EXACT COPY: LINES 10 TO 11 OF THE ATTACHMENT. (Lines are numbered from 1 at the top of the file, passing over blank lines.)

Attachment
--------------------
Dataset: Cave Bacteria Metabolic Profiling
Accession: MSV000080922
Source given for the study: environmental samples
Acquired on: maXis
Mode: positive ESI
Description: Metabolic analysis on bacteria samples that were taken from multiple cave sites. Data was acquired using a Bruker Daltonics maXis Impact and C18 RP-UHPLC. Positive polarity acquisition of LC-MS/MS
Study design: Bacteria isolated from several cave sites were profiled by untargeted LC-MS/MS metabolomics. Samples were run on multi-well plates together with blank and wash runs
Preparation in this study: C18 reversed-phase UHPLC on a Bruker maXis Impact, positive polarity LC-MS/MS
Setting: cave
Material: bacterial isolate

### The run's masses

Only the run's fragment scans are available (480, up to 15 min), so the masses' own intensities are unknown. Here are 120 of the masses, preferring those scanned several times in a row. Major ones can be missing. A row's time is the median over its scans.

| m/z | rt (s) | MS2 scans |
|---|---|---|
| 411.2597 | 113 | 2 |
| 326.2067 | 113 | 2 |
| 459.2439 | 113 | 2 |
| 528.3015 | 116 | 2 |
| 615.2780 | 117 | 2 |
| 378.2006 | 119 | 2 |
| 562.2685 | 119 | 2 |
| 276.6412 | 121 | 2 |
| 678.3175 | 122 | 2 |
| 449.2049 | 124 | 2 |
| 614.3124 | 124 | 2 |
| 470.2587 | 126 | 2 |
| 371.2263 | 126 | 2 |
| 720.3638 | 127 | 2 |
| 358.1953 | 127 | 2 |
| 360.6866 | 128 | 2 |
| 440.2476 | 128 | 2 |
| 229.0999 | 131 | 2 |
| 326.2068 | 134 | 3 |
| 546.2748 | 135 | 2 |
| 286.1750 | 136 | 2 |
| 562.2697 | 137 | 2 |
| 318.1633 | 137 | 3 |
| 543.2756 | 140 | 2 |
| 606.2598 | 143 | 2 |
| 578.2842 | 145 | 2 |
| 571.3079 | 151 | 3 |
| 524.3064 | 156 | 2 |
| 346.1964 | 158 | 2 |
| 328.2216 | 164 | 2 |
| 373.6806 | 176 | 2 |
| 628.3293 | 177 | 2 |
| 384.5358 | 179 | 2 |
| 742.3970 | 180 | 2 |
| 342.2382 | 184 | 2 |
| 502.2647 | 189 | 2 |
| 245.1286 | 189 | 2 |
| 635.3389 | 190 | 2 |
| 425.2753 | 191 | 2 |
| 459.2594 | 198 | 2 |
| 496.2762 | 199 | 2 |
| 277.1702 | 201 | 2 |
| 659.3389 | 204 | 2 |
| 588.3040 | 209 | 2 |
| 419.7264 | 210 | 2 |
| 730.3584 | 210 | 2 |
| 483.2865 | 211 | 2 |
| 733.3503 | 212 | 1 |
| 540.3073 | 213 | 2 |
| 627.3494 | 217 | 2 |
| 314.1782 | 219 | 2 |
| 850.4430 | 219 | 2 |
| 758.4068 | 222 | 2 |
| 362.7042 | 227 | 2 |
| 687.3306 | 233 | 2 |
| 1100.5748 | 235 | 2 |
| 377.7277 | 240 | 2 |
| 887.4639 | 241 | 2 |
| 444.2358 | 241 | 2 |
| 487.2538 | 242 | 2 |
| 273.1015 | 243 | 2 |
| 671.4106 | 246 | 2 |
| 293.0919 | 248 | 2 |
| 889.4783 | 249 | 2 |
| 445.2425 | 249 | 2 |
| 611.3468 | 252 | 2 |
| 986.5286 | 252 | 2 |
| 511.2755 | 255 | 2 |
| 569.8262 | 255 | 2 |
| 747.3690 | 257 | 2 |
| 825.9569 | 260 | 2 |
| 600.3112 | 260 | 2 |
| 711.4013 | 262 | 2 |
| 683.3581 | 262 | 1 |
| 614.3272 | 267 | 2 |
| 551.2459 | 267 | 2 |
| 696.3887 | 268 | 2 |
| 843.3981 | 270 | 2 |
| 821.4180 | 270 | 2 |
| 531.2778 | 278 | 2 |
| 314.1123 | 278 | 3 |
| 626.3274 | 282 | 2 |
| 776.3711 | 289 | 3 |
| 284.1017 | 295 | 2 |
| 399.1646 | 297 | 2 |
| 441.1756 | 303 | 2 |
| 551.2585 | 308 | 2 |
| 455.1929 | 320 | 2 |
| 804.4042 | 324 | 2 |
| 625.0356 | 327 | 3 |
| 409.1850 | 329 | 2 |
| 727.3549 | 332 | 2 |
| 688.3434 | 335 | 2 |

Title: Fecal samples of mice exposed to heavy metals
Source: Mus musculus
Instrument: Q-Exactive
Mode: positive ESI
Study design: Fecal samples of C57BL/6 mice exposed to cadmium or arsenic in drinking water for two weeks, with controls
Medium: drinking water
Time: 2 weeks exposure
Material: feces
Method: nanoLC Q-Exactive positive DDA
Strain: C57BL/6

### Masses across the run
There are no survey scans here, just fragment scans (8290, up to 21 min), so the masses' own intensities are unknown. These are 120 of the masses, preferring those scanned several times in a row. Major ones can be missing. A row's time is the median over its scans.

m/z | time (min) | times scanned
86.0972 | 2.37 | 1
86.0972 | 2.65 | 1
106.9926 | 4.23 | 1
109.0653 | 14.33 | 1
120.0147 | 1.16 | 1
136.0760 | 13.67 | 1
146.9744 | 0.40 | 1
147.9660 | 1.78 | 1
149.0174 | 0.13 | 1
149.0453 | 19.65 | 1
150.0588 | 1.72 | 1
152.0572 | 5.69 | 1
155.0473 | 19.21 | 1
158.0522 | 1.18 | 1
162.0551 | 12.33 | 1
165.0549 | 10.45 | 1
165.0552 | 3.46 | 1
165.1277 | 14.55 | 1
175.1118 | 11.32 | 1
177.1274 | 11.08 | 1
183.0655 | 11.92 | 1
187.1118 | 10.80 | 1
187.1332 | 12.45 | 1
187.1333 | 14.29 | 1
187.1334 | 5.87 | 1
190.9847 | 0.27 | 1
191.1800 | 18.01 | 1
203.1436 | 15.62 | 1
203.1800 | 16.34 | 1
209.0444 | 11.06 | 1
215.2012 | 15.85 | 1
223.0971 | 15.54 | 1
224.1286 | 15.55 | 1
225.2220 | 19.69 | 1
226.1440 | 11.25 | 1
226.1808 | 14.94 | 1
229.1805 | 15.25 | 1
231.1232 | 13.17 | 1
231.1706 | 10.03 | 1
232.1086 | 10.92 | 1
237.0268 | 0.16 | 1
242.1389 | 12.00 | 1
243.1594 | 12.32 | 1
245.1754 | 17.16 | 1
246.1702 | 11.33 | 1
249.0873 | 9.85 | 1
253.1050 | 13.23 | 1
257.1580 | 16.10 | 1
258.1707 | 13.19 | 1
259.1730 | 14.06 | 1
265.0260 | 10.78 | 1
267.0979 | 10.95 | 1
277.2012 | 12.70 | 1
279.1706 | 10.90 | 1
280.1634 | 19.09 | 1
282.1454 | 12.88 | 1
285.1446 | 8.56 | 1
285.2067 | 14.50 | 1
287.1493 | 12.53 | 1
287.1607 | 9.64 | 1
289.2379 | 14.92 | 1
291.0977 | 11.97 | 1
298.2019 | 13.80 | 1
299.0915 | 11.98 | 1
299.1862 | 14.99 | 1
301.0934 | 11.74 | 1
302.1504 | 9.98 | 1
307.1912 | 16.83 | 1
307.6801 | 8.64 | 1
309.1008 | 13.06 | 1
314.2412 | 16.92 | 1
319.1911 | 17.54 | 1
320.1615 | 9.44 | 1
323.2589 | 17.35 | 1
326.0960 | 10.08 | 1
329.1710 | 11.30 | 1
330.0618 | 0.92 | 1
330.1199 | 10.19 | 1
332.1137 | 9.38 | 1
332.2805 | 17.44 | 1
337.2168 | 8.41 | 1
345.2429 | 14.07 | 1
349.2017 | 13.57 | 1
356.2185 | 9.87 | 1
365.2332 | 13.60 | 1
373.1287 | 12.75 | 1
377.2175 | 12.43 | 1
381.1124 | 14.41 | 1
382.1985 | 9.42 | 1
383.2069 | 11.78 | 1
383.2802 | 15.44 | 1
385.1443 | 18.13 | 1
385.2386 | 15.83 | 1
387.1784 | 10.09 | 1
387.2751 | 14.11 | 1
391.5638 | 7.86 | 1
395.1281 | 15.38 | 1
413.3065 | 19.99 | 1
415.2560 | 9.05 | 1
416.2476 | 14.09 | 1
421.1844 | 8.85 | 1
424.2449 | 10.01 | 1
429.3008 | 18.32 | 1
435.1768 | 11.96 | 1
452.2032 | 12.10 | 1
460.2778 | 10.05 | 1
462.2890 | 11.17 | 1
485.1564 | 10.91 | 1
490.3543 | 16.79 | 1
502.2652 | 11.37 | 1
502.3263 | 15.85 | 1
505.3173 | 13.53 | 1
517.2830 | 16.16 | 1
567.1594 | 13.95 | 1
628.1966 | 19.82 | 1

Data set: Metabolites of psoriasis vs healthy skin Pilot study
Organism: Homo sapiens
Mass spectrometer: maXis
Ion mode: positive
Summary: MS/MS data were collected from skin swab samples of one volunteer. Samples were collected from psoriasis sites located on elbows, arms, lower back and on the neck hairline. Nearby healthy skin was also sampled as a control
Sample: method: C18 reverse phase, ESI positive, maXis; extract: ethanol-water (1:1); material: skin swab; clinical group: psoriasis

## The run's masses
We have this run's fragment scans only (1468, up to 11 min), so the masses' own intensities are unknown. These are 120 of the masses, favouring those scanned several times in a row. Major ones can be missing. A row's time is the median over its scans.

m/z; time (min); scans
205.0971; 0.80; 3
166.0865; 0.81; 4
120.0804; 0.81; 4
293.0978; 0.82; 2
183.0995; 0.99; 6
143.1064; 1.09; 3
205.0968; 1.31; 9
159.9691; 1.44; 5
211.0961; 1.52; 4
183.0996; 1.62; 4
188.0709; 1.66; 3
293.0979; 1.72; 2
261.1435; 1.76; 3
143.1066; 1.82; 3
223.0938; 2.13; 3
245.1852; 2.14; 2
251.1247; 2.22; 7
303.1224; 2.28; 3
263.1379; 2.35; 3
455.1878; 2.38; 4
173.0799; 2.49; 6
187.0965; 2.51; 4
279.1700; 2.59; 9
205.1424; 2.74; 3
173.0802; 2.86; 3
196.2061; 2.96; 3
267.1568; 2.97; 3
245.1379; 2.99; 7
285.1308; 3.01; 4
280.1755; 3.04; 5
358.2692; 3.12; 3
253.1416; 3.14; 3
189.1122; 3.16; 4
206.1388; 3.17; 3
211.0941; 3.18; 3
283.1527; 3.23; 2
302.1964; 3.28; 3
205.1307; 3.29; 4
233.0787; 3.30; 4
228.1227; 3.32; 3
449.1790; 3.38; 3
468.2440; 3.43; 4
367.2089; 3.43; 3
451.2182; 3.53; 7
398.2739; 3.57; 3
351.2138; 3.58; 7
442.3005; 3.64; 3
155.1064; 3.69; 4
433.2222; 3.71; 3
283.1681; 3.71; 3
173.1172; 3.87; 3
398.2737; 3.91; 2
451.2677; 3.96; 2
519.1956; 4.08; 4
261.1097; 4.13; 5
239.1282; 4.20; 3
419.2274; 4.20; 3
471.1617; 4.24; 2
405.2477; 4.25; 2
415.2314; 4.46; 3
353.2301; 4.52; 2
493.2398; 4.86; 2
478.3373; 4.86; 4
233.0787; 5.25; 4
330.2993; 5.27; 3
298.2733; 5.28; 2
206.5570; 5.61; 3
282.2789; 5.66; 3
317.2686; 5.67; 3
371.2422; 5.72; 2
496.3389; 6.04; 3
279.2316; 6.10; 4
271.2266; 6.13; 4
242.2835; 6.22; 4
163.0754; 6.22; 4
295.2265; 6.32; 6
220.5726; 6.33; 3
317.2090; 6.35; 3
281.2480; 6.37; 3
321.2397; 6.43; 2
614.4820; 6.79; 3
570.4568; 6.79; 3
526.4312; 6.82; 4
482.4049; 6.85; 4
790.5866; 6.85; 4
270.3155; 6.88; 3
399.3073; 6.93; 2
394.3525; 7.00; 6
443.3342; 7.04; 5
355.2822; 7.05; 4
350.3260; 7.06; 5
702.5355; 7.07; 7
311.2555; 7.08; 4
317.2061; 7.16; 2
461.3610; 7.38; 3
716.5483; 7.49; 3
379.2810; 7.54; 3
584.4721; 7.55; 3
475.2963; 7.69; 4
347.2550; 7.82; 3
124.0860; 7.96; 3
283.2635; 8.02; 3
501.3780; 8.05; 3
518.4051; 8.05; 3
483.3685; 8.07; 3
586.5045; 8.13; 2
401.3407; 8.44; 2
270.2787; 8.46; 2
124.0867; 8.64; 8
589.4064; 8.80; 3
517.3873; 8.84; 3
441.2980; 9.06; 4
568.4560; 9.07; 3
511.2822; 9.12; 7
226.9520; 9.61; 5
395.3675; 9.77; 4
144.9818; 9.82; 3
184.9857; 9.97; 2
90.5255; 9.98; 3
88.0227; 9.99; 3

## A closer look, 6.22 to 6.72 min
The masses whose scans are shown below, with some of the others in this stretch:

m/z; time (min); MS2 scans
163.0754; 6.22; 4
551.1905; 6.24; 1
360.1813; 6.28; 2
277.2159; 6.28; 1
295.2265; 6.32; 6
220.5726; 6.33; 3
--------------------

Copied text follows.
Material: bacterial isolate

### The run's masses